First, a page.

Aspect-oriented programming (AOP) is a relatively new and promising programming paradigm grown out mainly of object-oriented programming. Instead of functions, modules or OOP’s objects it uses aspects as modularity units. An aspect is a result of some functionality scattered across multiple classes or methods (a crosscutting concern, as it is usually named in AOP) being isolated as a standalone module or class. Working with aspects allows to integrate crosscutting functionalities into an object-oriented application.

Some advantages of using AOP are:

  • separation of the cross-cutting concerns from core application logic;
  • encapsulation of crosscutting functionality in one class/module;
  • application code becomes much more readable and easier to maintain.

This article will explain how to validate user form submissions using aspect-oriented programming, which ensures validity of the objects passed to application’s service methods. Meanwhile, we will introduce more details of the AOP approach, and, in particular, its implementation in the Spring AOP framework.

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We’ll start with a User bean class that is passed to createUser() method of DAO class. It has several simple properties such as first name, last name, an email, and a custom annotation that provides parameters for validation:

public class User {

@CheckRegexp(expression = "[A-Za-z]{2,}", messageRef = "error_validate_firstName",
 policy = ValidationPolicy.ADD)
private String firstName;

@CheckRegexp(expression = "[A-Za-z]{2,}", messageRef = "error_validate_lastName",
 policy = ValidationPolicy.ADD)
private String lastName;

@CheckRegexp(expression = "[_A-Za-z0-9-]+(\\.[_A-Za-z0-9-]+)*@[A-Za-z0-9]+" +
 "(\\.[A-Za-z0-9]+)*(\\.[A-Za-z]{2,})", messageRef = "error_validate_email",
 policy = ValidationPolicy.ADD)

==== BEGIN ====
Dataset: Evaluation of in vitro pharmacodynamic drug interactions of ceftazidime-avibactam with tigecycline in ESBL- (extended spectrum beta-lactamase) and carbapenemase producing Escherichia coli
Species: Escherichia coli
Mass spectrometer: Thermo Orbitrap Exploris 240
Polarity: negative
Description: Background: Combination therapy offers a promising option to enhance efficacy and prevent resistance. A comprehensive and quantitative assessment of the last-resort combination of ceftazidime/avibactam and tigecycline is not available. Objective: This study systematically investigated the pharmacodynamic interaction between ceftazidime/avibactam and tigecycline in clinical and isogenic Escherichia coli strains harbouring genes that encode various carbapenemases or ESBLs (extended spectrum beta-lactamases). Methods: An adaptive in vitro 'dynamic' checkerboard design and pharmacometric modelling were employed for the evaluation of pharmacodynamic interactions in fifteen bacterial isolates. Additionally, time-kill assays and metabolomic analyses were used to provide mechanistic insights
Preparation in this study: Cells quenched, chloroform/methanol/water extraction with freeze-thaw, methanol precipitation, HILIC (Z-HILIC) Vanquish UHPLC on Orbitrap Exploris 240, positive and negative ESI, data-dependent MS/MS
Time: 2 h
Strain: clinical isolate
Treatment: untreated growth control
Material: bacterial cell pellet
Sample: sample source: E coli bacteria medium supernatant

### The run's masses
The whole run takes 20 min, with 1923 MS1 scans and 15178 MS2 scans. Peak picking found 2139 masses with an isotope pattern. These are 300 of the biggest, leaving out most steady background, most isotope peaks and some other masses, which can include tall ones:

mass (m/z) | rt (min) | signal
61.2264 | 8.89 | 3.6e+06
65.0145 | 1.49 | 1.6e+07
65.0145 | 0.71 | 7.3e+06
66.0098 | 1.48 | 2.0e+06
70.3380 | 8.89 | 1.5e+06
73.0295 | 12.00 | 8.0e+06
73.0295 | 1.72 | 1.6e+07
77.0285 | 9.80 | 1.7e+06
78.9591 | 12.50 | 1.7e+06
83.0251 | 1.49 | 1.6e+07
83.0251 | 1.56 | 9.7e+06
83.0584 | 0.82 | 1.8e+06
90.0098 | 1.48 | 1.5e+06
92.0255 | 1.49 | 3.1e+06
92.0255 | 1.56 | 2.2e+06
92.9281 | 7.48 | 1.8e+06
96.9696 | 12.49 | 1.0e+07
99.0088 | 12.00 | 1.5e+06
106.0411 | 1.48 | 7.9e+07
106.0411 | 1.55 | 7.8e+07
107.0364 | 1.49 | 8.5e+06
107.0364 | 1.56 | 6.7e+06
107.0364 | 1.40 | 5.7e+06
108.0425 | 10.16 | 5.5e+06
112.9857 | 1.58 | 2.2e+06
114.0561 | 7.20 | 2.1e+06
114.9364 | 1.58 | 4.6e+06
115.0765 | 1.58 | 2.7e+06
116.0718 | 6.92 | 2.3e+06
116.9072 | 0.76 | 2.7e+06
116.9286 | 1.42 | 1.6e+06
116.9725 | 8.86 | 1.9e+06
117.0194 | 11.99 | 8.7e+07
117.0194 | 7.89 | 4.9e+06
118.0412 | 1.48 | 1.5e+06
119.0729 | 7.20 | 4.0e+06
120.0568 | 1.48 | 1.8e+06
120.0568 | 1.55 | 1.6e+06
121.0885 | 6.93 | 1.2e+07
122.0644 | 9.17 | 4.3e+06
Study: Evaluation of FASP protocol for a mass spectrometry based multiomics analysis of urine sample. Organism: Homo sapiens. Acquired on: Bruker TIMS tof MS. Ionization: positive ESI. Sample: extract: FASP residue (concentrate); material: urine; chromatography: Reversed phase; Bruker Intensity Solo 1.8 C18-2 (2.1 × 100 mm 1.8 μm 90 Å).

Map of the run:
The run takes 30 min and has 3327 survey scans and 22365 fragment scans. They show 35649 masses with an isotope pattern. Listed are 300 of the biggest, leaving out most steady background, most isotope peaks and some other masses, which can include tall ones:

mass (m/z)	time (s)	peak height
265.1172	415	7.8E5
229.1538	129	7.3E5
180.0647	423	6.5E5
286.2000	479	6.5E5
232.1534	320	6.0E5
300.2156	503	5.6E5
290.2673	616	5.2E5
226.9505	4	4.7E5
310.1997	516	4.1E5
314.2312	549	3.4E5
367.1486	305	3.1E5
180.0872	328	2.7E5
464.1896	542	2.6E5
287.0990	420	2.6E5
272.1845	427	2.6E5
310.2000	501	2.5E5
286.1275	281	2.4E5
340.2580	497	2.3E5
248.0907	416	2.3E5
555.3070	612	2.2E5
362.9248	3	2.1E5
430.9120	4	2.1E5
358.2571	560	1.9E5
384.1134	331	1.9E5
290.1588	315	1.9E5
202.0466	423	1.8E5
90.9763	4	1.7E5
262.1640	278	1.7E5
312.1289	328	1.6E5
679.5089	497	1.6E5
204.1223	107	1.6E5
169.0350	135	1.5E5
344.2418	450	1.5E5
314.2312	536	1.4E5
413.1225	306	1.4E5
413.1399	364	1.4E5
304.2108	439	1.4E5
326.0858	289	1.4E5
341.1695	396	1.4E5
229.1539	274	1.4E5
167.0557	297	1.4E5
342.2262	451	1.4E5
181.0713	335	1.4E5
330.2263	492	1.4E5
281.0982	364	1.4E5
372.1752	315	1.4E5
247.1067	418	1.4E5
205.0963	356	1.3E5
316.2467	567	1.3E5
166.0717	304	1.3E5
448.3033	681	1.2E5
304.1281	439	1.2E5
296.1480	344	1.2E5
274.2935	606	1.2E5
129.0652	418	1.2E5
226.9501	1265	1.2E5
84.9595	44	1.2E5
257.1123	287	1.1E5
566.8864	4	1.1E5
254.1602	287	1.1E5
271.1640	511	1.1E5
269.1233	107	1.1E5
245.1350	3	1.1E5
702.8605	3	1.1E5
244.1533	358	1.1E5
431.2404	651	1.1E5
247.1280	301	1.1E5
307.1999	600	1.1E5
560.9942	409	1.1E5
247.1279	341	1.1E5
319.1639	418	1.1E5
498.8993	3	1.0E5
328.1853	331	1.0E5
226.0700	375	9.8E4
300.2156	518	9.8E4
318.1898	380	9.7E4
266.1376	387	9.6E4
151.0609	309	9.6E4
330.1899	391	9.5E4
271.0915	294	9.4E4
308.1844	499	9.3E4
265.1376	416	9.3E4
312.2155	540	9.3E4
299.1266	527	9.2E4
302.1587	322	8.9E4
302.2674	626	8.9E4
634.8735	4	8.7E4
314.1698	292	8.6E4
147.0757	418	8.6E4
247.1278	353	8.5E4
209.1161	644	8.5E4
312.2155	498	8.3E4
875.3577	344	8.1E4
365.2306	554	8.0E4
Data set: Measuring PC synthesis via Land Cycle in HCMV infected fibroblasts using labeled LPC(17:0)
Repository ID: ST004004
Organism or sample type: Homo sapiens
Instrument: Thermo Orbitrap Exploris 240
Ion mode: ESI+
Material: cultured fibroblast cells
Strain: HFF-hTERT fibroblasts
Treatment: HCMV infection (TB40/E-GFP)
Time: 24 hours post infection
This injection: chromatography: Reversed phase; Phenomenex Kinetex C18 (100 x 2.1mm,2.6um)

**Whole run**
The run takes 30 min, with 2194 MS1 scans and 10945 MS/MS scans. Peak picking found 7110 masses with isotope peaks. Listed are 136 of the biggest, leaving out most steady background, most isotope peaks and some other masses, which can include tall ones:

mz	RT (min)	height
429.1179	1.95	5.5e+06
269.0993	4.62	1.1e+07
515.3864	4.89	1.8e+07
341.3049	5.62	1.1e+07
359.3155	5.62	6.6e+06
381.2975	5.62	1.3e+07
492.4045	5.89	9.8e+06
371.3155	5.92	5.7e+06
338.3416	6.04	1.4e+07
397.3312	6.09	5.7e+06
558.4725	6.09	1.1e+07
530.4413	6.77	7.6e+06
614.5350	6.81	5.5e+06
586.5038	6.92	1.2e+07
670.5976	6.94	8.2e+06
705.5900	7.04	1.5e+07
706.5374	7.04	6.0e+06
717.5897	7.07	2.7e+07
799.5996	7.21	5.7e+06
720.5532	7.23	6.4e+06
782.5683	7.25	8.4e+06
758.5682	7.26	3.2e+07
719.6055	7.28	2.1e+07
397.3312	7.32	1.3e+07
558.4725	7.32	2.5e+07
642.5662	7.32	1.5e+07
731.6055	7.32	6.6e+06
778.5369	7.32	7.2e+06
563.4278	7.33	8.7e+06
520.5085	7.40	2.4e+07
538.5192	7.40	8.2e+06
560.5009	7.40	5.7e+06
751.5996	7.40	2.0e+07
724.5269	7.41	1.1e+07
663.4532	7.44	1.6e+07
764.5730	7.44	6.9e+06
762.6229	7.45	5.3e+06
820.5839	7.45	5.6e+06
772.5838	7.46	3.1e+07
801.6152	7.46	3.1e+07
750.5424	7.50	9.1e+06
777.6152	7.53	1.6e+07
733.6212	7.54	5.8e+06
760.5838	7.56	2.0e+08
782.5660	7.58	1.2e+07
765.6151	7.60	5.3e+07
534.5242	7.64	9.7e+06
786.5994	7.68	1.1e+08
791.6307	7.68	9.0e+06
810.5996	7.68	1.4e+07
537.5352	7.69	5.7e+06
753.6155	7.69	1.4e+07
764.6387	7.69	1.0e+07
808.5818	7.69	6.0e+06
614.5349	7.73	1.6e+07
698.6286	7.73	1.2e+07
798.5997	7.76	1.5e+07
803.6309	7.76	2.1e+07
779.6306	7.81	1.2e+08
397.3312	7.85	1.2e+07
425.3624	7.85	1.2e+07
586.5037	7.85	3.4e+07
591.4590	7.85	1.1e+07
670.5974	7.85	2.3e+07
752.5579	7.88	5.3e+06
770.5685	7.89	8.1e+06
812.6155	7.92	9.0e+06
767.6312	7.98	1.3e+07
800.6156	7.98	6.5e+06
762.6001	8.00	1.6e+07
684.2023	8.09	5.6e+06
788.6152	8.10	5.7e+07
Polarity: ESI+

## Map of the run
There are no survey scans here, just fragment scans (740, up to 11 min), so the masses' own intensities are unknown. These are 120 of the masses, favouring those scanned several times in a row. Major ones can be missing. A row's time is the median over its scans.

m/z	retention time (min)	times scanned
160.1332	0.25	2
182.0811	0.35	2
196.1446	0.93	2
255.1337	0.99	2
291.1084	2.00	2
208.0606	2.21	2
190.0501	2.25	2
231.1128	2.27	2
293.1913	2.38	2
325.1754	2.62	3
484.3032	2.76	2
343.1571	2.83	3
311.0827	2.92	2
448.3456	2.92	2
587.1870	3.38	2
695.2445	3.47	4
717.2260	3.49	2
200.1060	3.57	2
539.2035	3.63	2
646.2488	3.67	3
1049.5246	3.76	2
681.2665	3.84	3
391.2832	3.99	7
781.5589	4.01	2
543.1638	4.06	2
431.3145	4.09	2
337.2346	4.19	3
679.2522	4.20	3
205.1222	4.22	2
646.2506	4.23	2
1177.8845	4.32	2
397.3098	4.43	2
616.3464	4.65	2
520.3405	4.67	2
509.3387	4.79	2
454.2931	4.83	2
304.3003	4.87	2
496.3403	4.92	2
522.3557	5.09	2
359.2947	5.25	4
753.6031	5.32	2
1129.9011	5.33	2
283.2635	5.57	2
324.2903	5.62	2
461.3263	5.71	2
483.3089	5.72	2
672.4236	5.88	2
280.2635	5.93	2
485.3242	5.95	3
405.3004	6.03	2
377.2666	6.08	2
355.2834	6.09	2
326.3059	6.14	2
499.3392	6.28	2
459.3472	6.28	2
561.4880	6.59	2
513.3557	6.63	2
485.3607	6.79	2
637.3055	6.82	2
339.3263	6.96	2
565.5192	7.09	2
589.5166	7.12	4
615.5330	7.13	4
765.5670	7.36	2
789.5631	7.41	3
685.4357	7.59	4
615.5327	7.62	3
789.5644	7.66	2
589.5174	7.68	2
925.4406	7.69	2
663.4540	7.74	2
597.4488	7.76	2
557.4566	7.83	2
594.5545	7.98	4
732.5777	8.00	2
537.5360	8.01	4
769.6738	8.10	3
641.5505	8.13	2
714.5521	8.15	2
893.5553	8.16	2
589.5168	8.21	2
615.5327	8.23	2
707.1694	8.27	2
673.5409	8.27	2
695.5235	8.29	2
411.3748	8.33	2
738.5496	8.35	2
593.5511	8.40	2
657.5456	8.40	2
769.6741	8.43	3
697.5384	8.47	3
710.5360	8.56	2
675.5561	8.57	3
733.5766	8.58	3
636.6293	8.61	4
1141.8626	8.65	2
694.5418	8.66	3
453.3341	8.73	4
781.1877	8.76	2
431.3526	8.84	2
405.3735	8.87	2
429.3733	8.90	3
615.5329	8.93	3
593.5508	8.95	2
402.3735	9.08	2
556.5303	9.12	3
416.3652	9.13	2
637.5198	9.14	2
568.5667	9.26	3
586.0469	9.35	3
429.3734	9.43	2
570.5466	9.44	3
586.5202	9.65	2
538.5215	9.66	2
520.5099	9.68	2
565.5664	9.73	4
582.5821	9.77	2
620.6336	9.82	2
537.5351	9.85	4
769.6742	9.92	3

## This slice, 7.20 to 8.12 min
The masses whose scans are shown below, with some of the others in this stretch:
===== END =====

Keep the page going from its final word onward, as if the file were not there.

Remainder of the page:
private String email;

// getters and setters


CheckRegexp annotation has the following properties:

  • expression — В a regular expression to validate corresponding field
  • messageRef — an error message identifier that specifies the message that will be returned if current fieldВ doesn’tВ match regular expression
  • ValidationPolicy — an array of actions, e.g. add user, edit user, etc.

Full code for CheckRegexp annotation type declaration:

@Retention (RetentionPolicy.RUNTIME)
public @interface CheckRegexp {
 String expression() default ".*";
 String messageRef() default "";
 ValidationPolicy[] policy() default {ValidationPolicy.ADD};

Let’s now define UserDao interface that contains methods for creating and editing users and for removing them from database. To be able to validate new or existing users we will provide annotations for these methods:

public interface UserDao {
 @Validated(policy = ValidationPolicy.ADD)
 void createUser(@CheckObject User user) throws CustomException;

Now it is time to define some AOP concepts and terminology:

  • Aspect: a module of cross-cutting implementation. Aspect represents a mechanism which enables you to call a certain method (advice) before, around or after execution of some other method. In Spring AOP framework aspects are implemented using regular classes. Aspects and the rest of the code are combined into executable unit using weaver.
  • Join point: a point during the execution of the application where the aspect code is actually run, e.g. execution of a method or handling an exception.
  • Advice: an action taken by an aspect at a particular join point. In our example we will use a “before”-type advice action.
  • Pointcut: a set of join points where advice should be executed.
  • Weaving: a process of linking aspects with application types or objects to create an advised object.

Main validation aspect may thus be defined like this:

public class ValidationAspect {

    @Pointcut("execution (public * com.verification.*.*(..))")
    public void allPublicMethods() {

    public void validateBefore(JoinPoint joinPoint) throws Exception {
        Signature signature = joinPoint.getSignature();
        MethodSignature mSignature = (MethodSignature) signature;
        Object[] args = joinPoint.getArgs();

        try {
            ArgumentsValidator.validate(mSignature.getMethod(), args);
        } catch (CustomException exception) {
            throw exception;

This is a regular java class with @Aspect annotation which tells AspectJ that it should verify user’s data using specified regular expressions before creating and saving a user. Method allPublicMethods() defines a pointcut expression which matches if a method execution point represents the execution of any public method within the specified package. Note the “before” advice part — it specifies that the validation should be called before entering the method.